KNOW THYSELF, KNOW THY BUSINESS
Updated: Aug 16
Since the start of G Sharp Productions in 1996, contributor Gordon S. Williams has been a part of the media/entertainment landscape in Southeast Texas for over twenty years. From producing creative media content for various entities to facilitating independent film screenings/industry events to hosting Latin dance events, Williams has built a diverse body of work and accomplishments. Today, Gordon shares his thoughts knowing your business and how to look at your development differently than past experiences.
“Know thyself” is a maxim attributed to a number of Greek creatives and philosophers throughout history. This is sage advice for individuals desiring to better themselves. Conducting a self-evaluation to understand who you are can be greatly beneficial for personal development. This same statement should also be applied to your business.
First, why did you decide to participate in this venture? At times, hobbies or passion projects manifest themselves into business opportunities. For some people, “the side hustle” is a way to bring in extra income.
Rickey Beasley, owner of Beasley’s House Of Cakes, began his enterprise in 2017 when he discovered a love for baking cakes for his daughters’ birthday parties. After receiving compliments on his desserts, the wheels started turning.
“After baking those cakes, I thought I can make a little extra money on the side. Next, family members started asking me to make cakes.” Rickey states.
Another family member challenged Beasley to make a wedding cake. At that moment, he believed he was starting to find momentum.
“I realized I had a passion for baking cakes and making other people happy. That's when I knew I had something.” he explains.
For some, there is shear enjoyment in creating the product, performing the service, and making it a “must generate massive revenue” enterprise is not the goal. There is nothing wrong with that!
If you have the “must generate massive revenue” enterprise mindset because you want to be your own boss, your work ethic, and mindset will be completely different.
“My ultimate goal is to turn Beasley House of Cakes into a corporation and have franchises across the state of Texas.” Beasley says.
With larger aspirations, you have yourself and your family to support, possibly employees, and other factors that will weigh into your sweat equity and several different levels of investment in creating a successful enterprise.
“KNOW THY BUSINESS”
You are probably thinking, yes, of course I know my company/business. From side hustles to operations that have been in business for decades. When was the last time you analyzed or evaluated your product? What methods are you using to interact with your clientele, whether face-to-face or online? When was the last time you disconnected from your company/business and entered your brick-and-mortar establishment as if it was for the first time?
Have you viewed your website or advertising with fresh eyes? If you have employees, do you know them? Their strengths and weaknesses? That can be an extremely difficult task with hard questions to answer. Evaluating your enterprise is work.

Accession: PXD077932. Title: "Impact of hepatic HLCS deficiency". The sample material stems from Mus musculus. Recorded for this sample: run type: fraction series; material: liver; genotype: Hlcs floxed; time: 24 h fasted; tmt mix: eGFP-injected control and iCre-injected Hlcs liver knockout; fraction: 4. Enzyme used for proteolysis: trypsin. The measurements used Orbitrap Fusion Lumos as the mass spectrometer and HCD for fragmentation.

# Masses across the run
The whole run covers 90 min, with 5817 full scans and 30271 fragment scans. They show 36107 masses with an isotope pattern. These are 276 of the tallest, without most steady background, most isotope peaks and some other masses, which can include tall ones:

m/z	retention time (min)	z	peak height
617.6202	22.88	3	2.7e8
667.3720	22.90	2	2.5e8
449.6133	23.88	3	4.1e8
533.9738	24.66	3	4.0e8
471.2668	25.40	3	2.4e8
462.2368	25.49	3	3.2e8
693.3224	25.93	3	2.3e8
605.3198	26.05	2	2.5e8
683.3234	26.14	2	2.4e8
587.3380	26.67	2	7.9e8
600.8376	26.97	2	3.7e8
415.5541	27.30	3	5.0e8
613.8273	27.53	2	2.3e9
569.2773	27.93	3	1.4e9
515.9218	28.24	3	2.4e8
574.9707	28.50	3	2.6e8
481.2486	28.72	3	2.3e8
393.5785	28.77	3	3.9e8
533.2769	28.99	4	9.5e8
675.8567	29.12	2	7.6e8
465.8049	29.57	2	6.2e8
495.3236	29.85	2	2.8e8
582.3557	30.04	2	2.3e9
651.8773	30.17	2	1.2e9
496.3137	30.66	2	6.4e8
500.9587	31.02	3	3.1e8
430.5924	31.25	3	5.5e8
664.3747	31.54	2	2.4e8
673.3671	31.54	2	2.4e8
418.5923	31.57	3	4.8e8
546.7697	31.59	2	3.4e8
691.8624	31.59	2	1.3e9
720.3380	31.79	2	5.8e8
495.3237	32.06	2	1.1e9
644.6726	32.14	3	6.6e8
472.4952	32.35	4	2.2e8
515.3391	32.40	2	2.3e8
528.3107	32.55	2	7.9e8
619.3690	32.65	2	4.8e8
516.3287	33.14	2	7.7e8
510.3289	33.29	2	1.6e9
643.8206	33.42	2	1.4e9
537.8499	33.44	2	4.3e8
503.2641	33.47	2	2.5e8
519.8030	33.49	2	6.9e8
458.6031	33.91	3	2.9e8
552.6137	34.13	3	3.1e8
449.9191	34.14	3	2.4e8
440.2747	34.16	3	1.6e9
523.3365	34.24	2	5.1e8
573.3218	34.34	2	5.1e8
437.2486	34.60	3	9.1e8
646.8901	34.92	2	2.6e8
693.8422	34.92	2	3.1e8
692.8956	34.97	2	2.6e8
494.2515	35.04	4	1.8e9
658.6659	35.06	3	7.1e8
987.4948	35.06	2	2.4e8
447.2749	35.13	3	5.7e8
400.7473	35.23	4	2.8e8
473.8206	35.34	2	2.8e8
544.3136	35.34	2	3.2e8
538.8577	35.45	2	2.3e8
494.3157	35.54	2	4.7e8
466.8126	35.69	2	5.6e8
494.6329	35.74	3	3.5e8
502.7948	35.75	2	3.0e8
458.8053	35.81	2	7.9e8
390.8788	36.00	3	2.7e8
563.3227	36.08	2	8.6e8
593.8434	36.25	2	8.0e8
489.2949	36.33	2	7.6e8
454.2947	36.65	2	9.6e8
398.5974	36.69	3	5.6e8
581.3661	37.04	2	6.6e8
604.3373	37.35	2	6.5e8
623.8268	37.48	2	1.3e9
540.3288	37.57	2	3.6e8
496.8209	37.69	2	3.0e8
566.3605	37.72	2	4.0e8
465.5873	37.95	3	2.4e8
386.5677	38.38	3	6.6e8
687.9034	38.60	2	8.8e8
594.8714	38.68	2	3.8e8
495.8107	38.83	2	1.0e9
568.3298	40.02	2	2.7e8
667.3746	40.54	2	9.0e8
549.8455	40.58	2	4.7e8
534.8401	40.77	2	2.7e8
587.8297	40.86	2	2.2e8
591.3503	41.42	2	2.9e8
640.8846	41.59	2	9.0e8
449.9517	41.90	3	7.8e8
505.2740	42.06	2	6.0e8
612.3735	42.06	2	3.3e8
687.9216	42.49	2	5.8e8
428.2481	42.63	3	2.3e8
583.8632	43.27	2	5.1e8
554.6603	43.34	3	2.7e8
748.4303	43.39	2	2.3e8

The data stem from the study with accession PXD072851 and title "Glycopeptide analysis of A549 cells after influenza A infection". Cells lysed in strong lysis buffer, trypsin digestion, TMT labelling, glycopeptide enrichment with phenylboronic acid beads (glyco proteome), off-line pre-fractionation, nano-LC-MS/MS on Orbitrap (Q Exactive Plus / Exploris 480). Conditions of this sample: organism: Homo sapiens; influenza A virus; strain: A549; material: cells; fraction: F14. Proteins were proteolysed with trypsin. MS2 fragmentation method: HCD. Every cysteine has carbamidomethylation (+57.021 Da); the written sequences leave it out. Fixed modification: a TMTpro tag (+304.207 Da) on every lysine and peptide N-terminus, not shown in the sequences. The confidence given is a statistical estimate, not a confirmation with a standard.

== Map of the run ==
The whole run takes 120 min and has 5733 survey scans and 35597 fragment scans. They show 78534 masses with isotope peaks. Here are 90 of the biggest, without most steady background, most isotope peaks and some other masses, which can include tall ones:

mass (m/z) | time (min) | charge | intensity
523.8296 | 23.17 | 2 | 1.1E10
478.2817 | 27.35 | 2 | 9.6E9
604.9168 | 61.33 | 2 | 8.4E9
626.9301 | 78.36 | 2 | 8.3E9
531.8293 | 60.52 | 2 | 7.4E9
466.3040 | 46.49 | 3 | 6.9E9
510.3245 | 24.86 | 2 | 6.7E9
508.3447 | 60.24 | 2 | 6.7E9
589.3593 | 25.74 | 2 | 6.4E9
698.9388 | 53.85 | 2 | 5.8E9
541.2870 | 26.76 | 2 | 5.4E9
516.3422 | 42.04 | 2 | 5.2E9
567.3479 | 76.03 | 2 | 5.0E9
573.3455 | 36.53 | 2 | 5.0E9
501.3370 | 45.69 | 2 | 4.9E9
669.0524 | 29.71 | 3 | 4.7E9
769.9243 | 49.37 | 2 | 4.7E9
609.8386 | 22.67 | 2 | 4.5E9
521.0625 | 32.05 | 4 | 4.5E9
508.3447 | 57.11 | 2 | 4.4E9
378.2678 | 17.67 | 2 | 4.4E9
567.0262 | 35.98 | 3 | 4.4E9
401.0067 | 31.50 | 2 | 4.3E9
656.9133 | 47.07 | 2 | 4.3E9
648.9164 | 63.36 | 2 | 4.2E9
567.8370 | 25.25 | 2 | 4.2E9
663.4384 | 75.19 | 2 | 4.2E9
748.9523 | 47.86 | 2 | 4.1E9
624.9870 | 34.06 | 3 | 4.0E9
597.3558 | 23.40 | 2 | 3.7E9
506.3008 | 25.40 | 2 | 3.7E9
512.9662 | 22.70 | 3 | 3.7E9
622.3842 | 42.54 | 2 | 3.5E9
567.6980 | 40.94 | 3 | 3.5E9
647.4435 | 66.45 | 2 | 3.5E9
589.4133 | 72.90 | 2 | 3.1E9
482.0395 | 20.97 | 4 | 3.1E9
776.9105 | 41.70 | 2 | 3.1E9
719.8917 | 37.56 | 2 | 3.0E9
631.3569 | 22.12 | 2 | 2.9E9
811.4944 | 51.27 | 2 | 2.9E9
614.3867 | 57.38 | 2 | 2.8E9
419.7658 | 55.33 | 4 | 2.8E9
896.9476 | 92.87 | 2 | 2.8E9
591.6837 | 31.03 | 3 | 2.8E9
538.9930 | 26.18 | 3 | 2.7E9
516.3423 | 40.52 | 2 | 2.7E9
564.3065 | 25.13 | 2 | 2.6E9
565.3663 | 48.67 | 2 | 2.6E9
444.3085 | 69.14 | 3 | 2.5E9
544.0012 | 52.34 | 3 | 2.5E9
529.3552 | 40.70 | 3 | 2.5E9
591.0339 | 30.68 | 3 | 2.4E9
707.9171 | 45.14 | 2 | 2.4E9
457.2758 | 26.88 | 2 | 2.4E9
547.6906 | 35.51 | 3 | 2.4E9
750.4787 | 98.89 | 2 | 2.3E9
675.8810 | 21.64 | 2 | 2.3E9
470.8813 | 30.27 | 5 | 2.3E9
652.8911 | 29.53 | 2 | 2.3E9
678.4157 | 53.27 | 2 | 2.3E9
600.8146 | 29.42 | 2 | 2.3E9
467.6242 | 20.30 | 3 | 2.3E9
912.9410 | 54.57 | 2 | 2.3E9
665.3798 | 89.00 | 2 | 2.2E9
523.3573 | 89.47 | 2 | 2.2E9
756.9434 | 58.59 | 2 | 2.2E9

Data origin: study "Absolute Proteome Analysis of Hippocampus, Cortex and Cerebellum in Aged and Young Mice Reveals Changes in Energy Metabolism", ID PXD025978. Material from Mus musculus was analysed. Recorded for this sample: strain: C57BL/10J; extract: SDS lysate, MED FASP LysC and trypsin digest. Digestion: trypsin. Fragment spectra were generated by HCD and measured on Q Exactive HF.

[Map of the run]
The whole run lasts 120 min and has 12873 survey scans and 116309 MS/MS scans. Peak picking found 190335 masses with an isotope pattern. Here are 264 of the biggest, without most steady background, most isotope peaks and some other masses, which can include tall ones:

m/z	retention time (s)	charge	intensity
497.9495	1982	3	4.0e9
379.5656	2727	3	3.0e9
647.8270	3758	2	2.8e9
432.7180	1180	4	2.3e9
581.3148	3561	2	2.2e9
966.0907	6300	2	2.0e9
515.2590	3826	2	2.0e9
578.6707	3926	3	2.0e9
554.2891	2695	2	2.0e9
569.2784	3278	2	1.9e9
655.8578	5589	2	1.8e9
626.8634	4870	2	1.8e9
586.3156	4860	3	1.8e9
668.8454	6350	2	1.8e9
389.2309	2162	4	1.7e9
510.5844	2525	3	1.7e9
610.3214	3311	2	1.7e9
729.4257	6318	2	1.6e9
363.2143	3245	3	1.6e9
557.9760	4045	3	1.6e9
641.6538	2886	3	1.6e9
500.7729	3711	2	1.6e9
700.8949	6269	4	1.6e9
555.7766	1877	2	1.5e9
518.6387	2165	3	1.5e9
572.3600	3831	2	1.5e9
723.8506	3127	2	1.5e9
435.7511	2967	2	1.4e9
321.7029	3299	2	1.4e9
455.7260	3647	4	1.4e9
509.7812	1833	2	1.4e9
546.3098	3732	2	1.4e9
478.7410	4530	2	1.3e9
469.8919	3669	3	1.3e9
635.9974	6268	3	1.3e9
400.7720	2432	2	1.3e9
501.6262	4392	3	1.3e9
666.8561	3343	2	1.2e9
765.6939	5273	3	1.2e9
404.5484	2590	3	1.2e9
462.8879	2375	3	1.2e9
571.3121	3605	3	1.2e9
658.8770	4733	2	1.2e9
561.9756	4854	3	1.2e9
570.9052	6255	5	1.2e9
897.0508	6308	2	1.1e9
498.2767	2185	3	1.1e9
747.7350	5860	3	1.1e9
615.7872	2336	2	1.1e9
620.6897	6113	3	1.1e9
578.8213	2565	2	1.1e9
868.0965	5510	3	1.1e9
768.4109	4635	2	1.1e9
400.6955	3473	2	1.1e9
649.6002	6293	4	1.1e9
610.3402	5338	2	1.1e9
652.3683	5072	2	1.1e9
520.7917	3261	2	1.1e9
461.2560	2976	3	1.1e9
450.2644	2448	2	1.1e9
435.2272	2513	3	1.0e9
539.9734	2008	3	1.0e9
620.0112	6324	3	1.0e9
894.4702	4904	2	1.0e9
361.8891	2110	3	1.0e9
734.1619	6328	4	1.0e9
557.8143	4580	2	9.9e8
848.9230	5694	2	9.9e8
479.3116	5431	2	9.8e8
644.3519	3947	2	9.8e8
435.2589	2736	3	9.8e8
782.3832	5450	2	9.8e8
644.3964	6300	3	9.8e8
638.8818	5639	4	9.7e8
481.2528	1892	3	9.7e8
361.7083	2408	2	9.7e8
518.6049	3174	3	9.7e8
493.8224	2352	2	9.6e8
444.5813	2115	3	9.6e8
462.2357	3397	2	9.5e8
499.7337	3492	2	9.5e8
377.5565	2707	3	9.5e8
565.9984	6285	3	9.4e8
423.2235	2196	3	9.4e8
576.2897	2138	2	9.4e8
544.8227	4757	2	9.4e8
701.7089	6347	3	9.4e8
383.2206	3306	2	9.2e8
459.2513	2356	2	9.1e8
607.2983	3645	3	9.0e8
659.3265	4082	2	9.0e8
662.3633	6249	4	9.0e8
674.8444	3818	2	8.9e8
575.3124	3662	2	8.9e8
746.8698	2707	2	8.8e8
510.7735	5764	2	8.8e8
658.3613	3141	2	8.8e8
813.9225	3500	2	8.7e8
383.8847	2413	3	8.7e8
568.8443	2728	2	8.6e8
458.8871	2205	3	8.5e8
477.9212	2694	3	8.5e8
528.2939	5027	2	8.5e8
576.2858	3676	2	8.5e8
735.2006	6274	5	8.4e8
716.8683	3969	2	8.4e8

If you like, continue being great! If not, do not panic. You are still in business, you have garnered success because if hadn't, you would not still be in business. Are there changes you can make to improve your product or your service? Can you make your brick-and-mortar establishment or social media aesthetics more impressive? For a number of businesses across the spectrum, these answers will depend on resources.
Time is a resource. To use another historical adage, “Rome wasn’t built in a day.” These changes can be made over a period of time. If it was as easy as snapping your fingers, most “mom & pop” restaurants may choose to turn into franchises overnight. Improvements can be anything from changing the table cloths, offering a weekly online special, or implementing a convenient delivery service to bring your product directly to your customers.
Your time is a resource. How much time are you willing to spend to improve your entity? How much time will you invest into learning about your craft or inside the industry that you desire to find success?
“I had to learn more about baking, the science behind making cakes, and purchase better equipment to help produce cakes at a higher volume.” Beasley explains.
Financial resources are important in most situations. Change is not cheap! First, consider what improvements can be made without incurring any additional costs. For example, a smile during face-to-face interaction and being pleasant is free of charge. Customer service goes a long way and can lead to success. Just ask “Chick-fil-A”).
If possible, budgeting an amount each month or quarter for branding, advertising, purchasing equipment/software, or making cosmetic improvements to your brick-and-mortar establishment. Over time it can add value to your business.
“KNOW THY CUSTOMERS AND COMMUNITY”